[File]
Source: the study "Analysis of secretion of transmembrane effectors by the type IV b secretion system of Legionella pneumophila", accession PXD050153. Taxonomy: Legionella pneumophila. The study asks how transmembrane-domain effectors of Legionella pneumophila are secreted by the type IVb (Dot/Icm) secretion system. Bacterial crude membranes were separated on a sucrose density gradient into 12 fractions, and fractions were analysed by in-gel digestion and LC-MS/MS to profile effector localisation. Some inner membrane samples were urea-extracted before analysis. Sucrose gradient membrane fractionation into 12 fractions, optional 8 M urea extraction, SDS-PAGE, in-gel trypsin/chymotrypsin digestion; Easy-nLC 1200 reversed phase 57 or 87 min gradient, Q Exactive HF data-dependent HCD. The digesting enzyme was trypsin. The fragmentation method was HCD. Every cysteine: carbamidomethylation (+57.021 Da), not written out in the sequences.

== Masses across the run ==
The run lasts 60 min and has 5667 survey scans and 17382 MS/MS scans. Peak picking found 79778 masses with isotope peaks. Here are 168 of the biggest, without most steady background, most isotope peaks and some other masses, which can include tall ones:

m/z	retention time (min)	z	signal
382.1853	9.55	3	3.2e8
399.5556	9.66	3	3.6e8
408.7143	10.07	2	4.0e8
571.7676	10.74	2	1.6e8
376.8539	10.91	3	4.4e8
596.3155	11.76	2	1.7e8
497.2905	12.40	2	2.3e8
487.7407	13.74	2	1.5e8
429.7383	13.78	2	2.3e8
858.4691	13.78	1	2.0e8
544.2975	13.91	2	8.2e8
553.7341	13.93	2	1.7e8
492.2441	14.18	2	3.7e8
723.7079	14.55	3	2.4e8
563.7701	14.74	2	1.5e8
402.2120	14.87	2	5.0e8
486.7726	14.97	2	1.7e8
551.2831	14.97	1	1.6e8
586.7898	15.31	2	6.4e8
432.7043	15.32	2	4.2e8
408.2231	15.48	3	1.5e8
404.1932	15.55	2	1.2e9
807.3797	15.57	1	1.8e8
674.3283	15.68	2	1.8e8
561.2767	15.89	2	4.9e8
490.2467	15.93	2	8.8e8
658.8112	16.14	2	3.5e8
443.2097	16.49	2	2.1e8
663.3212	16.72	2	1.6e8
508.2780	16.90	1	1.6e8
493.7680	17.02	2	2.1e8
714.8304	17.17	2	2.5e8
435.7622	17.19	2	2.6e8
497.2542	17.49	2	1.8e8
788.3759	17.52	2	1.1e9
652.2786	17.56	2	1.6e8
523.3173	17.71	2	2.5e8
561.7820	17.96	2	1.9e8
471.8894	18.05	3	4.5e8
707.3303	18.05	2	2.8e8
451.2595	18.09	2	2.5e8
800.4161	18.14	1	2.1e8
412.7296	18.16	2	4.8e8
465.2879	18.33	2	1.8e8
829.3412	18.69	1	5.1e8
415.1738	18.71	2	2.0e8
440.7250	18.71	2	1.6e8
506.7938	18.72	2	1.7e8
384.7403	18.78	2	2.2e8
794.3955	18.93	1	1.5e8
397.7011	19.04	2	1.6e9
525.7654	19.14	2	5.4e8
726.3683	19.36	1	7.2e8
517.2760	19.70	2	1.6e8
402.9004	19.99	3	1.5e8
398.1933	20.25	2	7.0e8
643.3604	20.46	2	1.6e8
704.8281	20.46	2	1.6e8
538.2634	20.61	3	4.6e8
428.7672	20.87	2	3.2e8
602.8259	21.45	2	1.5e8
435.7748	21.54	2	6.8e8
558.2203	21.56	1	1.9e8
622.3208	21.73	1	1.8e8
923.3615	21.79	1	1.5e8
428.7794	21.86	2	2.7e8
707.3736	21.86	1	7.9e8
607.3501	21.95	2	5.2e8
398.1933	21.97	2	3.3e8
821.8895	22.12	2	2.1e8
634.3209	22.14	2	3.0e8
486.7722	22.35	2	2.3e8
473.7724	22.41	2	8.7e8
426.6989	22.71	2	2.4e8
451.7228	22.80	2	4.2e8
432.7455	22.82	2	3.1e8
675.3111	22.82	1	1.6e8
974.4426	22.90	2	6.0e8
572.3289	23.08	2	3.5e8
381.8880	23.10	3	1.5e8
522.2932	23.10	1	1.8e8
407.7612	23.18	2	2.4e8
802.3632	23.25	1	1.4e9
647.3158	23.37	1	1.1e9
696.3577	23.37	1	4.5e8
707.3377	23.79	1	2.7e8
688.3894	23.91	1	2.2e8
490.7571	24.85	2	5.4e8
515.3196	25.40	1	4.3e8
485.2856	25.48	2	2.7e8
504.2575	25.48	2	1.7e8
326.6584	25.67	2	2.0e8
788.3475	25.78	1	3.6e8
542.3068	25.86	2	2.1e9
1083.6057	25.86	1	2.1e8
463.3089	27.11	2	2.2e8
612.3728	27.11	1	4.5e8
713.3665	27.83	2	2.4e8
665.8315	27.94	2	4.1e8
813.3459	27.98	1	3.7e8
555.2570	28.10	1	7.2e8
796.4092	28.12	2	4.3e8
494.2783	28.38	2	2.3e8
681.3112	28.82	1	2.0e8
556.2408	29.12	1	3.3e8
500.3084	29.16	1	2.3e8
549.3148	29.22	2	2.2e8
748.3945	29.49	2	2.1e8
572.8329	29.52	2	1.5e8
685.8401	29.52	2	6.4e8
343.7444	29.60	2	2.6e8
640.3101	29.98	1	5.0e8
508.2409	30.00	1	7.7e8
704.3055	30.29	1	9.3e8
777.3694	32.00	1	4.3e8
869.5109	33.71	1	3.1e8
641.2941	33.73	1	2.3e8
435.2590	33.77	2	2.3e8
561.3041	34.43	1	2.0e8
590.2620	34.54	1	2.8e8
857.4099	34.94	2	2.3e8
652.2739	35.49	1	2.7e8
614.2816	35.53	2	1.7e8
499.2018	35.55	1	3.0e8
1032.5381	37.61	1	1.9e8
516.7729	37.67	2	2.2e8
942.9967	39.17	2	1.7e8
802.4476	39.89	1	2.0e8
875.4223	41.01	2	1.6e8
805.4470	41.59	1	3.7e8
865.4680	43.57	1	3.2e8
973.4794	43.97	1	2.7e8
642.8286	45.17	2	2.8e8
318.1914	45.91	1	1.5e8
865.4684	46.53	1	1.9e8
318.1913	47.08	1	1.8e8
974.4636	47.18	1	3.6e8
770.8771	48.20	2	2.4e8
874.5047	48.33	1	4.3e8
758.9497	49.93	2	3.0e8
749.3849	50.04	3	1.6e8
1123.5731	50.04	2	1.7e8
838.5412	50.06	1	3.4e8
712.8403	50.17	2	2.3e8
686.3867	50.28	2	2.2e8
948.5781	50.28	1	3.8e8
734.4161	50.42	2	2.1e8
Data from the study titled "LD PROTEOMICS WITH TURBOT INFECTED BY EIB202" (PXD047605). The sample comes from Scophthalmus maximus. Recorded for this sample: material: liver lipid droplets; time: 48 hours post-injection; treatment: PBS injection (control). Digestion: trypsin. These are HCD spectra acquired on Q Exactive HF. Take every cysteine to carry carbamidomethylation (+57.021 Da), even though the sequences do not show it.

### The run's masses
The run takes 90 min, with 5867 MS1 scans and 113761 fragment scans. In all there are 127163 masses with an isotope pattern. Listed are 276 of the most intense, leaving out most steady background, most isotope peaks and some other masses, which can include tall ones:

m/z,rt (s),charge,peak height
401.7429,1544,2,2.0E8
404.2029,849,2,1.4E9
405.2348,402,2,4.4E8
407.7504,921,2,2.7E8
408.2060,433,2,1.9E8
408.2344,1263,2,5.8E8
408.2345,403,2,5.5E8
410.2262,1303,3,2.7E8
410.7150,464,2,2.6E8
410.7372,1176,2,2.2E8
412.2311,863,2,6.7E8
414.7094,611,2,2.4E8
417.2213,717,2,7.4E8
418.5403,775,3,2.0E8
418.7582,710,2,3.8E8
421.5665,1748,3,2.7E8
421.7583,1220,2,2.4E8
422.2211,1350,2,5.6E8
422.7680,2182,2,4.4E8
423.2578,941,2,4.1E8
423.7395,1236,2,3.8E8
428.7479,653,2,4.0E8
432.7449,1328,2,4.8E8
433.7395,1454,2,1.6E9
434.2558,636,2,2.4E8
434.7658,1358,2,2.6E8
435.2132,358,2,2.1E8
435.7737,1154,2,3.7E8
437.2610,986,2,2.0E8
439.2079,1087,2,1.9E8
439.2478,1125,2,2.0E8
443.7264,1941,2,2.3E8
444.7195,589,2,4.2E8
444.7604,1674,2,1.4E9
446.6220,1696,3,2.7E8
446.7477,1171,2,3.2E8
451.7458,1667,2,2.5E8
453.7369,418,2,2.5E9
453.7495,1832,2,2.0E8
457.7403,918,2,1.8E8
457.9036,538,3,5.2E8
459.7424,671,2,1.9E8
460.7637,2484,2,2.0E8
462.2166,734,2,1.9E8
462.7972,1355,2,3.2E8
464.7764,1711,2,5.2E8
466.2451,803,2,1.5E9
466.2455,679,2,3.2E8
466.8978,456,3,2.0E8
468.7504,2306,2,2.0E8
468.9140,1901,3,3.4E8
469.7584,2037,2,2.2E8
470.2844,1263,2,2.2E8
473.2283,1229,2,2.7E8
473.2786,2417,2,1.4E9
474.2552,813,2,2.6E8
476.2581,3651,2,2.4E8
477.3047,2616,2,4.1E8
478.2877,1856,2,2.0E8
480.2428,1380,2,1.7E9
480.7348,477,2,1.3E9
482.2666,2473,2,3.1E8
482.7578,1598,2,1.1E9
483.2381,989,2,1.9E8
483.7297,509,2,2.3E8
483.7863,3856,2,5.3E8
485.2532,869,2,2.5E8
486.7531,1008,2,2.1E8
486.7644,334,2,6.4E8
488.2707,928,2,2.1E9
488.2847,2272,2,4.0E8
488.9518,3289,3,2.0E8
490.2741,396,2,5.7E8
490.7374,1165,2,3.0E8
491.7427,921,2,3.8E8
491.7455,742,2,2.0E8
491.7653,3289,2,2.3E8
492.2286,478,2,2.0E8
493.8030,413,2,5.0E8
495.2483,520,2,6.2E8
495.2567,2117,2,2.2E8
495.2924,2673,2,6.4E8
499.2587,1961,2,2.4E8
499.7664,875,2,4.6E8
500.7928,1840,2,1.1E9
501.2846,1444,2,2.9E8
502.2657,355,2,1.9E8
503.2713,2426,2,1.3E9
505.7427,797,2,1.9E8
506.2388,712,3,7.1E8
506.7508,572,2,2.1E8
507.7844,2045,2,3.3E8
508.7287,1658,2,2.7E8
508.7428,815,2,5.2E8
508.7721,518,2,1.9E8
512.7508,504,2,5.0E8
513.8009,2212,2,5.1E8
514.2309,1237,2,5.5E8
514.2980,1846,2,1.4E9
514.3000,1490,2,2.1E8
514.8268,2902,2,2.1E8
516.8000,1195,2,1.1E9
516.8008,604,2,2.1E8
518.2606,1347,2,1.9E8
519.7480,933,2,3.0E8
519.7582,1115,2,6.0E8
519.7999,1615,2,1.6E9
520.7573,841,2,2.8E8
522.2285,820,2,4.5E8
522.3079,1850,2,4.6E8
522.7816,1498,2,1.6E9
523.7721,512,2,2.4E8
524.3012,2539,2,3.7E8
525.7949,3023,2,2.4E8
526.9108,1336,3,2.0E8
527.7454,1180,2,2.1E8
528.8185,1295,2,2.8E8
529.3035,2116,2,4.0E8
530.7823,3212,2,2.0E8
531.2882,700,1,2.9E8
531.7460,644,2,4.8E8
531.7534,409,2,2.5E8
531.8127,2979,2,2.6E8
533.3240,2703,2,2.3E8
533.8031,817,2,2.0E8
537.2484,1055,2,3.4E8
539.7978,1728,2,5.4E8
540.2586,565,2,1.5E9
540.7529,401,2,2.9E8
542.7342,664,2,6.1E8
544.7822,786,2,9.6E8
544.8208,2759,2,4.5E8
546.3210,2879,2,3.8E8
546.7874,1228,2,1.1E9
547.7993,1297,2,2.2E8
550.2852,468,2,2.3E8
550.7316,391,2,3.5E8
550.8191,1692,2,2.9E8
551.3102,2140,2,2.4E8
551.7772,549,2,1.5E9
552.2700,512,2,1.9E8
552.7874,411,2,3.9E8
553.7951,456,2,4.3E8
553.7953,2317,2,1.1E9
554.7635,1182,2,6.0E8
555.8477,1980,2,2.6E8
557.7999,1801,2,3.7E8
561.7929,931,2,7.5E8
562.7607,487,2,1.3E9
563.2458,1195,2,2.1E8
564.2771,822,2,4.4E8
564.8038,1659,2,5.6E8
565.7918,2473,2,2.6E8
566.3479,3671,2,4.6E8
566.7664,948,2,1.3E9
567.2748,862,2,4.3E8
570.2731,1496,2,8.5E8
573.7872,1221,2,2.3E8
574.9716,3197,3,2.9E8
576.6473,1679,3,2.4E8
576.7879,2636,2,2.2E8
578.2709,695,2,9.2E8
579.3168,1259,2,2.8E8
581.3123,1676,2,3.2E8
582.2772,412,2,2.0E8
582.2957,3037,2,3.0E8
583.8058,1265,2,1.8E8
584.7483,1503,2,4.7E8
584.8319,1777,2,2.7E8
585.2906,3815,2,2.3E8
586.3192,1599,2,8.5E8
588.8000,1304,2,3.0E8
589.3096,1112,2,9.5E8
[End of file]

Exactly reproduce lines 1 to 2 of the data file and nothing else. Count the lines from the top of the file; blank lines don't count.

Source: the study "Analysis of secretion of transmembrane effectors by the type IV b secretion system of Legionella pneumophila", accession PXD050153. Taxonomy: Legionella pneumophila. The study asks how transmembrane-domain effectors of Legionella pneumophila are secreted by the type IVb (Dot/Icm) secretion system. Bacterial crude membranes were separated on a sucrose density gradient into 12 fractions, and fractions were analysed by in-gel digestion and LC-MS/MS to profile effector localisation. Some inner membrane samples were urea-extracted before analysis. Sucrose gradient membrane fractionation into 12 fractions, optional 8 M urea extraction, SDS-PAGE, in-gel trypsin/chymotrypsin digestion; Easy-nLC 1200 reversed phase 57 or 87 min gradient, Q Exactive HF data-dependent HCD. The digesting enzyme was trypsin. The fragmentation method was HCD. Every cysteine: carbamidomethylation (+57.021 Da), not written out in the sequences.

== Masses across the run ==